The availability of paid parental leave for federal employees kicks off in just over two weeks, but employees and their representative organizations have informed the Office of Personnel Management that policies surrounding the use of that leave are still unclear or overly restrictive. The leave becomes available for employees that give birth to, have a…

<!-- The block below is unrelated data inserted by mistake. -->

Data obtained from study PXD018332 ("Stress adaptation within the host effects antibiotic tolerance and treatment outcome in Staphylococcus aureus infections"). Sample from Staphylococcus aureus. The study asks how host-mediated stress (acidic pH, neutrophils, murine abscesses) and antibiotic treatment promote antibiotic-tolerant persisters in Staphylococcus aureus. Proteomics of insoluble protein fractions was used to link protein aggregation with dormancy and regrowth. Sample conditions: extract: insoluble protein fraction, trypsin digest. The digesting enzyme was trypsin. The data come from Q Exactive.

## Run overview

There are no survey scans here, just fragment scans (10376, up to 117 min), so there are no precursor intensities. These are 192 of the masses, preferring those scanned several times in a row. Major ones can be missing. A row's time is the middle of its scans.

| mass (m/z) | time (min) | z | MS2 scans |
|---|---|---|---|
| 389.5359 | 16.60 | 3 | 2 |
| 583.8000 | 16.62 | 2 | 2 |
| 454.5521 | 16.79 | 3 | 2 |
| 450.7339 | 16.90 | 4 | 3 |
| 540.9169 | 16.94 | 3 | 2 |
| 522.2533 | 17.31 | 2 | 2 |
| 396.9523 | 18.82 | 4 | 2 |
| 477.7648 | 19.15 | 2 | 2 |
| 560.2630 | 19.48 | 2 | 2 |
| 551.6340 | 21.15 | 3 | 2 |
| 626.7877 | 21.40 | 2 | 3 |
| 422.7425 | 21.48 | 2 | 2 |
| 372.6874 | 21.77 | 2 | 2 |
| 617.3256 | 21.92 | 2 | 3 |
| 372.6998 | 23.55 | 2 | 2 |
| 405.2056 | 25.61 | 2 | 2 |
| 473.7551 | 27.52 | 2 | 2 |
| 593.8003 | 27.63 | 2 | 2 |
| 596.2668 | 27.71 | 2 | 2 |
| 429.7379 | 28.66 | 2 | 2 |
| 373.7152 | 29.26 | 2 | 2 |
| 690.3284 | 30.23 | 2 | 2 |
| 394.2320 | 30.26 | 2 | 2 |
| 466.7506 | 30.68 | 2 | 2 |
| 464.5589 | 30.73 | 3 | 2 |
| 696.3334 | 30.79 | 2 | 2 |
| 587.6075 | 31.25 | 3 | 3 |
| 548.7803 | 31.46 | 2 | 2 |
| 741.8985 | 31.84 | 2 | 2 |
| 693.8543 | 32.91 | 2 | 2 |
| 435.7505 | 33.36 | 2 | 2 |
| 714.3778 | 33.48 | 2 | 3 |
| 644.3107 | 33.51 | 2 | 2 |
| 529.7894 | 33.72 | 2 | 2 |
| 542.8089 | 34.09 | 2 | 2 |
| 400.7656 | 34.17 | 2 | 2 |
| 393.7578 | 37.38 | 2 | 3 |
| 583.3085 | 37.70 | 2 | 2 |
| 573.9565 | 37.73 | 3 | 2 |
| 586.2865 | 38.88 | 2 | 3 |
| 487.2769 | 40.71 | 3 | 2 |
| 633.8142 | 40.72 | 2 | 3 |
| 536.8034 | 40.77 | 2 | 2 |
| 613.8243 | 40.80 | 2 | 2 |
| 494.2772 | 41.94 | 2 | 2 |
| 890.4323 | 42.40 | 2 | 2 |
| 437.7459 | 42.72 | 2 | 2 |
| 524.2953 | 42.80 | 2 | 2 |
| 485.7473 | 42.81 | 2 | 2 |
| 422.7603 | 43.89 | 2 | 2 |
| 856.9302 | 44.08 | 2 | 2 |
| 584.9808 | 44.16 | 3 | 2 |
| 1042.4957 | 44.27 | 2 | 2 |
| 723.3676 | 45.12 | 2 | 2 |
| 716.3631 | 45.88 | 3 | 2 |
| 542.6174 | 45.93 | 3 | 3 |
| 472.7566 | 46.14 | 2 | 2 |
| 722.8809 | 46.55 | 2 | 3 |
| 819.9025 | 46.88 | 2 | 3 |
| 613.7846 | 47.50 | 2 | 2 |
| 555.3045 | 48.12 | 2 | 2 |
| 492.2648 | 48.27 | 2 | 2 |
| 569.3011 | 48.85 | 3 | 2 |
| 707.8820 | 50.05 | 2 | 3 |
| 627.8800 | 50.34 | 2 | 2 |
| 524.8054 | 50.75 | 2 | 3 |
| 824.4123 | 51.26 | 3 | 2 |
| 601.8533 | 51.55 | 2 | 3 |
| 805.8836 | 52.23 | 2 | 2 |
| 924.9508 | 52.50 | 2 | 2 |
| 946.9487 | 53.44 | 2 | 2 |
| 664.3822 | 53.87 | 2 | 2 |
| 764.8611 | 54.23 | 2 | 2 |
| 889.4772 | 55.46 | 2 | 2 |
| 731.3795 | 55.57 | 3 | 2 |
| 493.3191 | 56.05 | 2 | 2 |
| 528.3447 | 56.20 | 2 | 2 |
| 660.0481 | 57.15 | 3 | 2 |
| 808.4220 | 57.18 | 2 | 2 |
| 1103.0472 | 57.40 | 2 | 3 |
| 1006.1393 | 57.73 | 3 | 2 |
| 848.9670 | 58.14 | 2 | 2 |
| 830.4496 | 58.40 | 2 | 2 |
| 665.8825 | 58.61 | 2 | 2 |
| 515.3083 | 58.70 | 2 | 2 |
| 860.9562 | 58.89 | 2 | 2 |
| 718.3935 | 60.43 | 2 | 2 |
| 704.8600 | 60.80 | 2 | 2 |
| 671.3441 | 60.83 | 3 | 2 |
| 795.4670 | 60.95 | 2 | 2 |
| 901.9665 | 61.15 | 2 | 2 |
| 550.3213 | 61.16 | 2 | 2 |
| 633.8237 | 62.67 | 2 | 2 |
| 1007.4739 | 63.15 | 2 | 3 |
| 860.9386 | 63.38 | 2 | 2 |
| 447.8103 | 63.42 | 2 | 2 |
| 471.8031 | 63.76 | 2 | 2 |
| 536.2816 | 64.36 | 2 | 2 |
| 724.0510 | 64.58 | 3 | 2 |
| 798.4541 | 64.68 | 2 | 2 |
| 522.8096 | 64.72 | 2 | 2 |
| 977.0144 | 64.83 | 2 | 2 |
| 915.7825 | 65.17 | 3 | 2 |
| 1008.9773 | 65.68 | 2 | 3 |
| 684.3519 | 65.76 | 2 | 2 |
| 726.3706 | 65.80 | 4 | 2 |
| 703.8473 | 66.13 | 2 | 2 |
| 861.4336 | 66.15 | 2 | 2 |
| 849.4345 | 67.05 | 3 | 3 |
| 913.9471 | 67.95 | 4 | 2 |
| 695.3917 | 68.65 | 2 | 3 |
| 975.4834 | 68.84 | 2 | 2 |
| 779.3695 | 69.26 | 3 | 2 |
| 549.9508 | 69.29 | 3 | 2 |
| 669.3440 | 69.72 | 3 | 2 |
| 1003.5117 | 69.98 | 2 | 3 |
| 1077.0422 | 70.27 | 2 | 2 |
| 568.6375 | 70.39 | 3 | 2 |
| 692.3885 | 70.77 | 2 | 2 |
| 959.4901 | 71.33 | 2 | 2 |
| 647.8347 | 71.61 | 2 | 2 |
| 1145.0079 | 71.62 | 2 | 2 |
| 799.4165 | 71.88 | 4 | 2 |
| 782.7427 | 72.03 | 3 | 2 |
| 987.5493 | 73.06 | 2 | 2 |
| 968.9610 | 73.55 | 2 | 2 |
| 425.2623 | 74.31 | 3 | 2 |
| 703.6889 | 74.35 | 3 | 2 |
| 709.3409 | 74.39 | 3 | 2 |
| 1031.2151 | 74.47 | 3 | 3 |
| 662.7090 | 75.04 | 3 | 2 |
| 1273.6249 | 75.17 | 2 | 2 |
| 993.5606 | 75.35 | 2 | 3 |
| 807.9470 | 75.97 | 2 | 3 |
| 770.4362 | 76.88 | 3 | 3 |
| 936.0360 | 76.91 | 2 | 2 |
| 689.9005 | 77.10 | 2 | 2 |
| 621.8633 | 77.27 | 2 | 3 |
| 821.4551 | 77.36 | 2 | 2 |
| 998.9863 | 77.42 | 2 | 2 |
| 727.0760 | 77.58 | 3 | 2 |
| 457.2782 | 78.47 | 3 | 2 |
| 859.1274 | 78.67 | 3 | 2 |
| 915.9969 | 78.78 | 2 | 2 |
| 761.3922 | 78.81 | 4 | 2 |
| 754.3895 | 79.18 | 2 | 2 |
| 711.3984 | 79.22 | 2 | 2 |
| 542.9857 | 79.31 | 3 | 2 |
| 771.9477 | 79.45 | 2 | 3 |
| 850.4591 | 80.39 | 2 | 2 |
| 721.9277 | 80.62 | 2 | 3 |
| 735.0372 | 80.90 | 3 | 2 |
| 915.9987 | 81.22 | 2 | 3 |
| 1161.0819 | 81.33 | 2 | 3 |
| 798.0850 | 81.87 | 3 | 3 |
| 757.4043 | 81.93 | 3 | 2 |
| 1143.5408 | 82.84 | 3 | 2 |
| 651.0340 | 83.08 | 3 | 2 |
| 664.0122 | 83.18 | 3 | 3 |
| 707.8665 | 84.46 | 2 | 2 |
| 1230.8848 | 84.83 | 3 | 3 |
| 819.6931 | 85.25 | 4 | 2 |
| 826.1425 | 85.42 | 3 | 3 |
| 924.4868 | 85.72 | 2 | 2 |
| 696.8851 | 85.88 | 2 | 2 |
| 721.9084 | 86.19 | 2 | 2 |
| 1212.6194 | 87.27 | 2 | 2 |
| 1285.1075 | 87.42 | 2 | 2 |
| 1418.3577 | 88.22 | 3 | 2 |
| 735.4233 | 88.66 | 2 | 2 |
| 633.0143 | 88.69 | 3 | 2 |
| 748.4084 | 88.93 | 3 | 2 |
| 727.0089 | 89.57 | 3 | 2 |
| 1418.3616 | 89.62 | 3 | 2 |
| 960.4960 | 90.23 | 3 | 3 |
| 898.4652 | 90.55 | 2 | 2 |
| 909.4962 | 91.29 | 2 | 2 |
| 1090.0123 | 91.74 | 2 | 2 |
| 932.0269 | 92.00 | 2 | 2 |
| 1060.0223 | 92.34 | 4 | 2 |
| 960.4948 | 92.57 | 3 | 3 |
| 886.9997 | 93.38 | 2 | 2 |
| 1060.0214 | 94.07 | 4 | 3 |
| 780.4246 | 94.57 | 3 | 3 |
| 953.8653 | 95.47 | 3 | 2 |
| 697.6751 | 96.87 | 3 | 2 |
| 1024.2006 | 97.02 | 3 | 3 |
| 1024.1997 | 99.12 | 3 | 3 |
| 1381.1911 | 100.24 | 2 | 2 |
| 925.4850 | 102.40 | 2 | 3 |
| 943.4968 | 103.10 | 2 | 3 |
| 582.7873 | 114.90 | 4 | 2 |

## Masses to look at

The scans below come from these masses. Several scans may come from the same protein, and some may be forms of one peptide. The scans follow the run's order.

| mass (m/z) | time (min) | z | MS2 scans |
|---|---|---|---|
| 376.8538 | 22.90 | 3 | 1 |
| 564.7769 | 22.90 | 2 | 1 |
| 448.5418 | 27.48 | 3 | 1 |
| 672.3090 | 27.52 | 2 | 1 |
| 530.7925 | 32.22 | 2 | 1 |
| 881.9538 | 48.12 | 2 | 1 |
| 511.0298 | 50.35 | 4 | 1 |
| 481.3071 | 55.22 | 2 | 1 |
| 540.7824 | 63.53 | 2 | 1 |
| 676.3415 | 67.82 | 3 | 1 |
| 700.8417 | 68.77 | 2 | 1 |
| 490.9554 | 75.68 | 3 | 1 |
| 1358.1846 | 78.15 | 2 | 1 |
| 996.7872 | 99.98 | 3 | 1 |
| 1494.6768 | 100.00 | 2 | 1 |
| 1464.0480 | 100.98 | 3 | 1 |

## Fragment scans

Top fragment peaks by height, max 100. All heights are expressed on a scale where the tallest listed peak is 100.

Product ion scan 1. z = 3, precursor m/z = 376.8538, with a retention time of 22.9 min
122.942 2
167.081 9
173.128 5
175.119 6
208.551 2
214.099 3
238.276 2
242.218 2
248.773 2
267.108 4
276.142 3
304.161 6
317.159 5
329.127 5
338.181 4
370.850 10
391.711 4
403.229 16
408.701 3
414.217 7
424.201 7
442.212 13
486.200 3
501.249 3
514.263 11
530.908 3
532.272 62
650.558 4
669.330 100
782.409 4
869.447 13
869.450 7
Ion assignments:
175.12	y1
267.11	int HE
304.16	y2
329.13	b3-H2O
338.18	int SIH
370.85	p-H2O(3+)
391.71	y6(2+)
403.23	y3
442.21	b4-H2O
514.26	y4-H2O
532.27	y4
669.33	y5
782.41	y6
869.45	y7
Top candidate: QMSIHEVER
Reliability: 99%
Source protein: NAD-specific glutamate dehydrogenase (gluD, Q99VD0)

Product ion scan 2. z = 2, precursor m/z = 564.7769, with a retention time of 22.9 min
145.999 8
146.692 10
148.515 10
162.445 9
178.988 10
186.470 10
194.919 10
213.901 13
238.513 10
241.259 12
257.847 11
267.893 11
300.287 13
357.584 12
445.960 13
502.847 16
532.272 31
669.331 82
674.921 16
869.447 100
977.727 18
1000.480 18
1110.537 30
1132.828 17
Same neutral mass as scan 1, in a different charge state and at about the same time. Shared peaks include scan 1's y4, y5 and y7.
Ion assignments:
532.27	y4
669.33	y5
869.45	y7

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Paid parental leave is on the horizon, but feds still have questions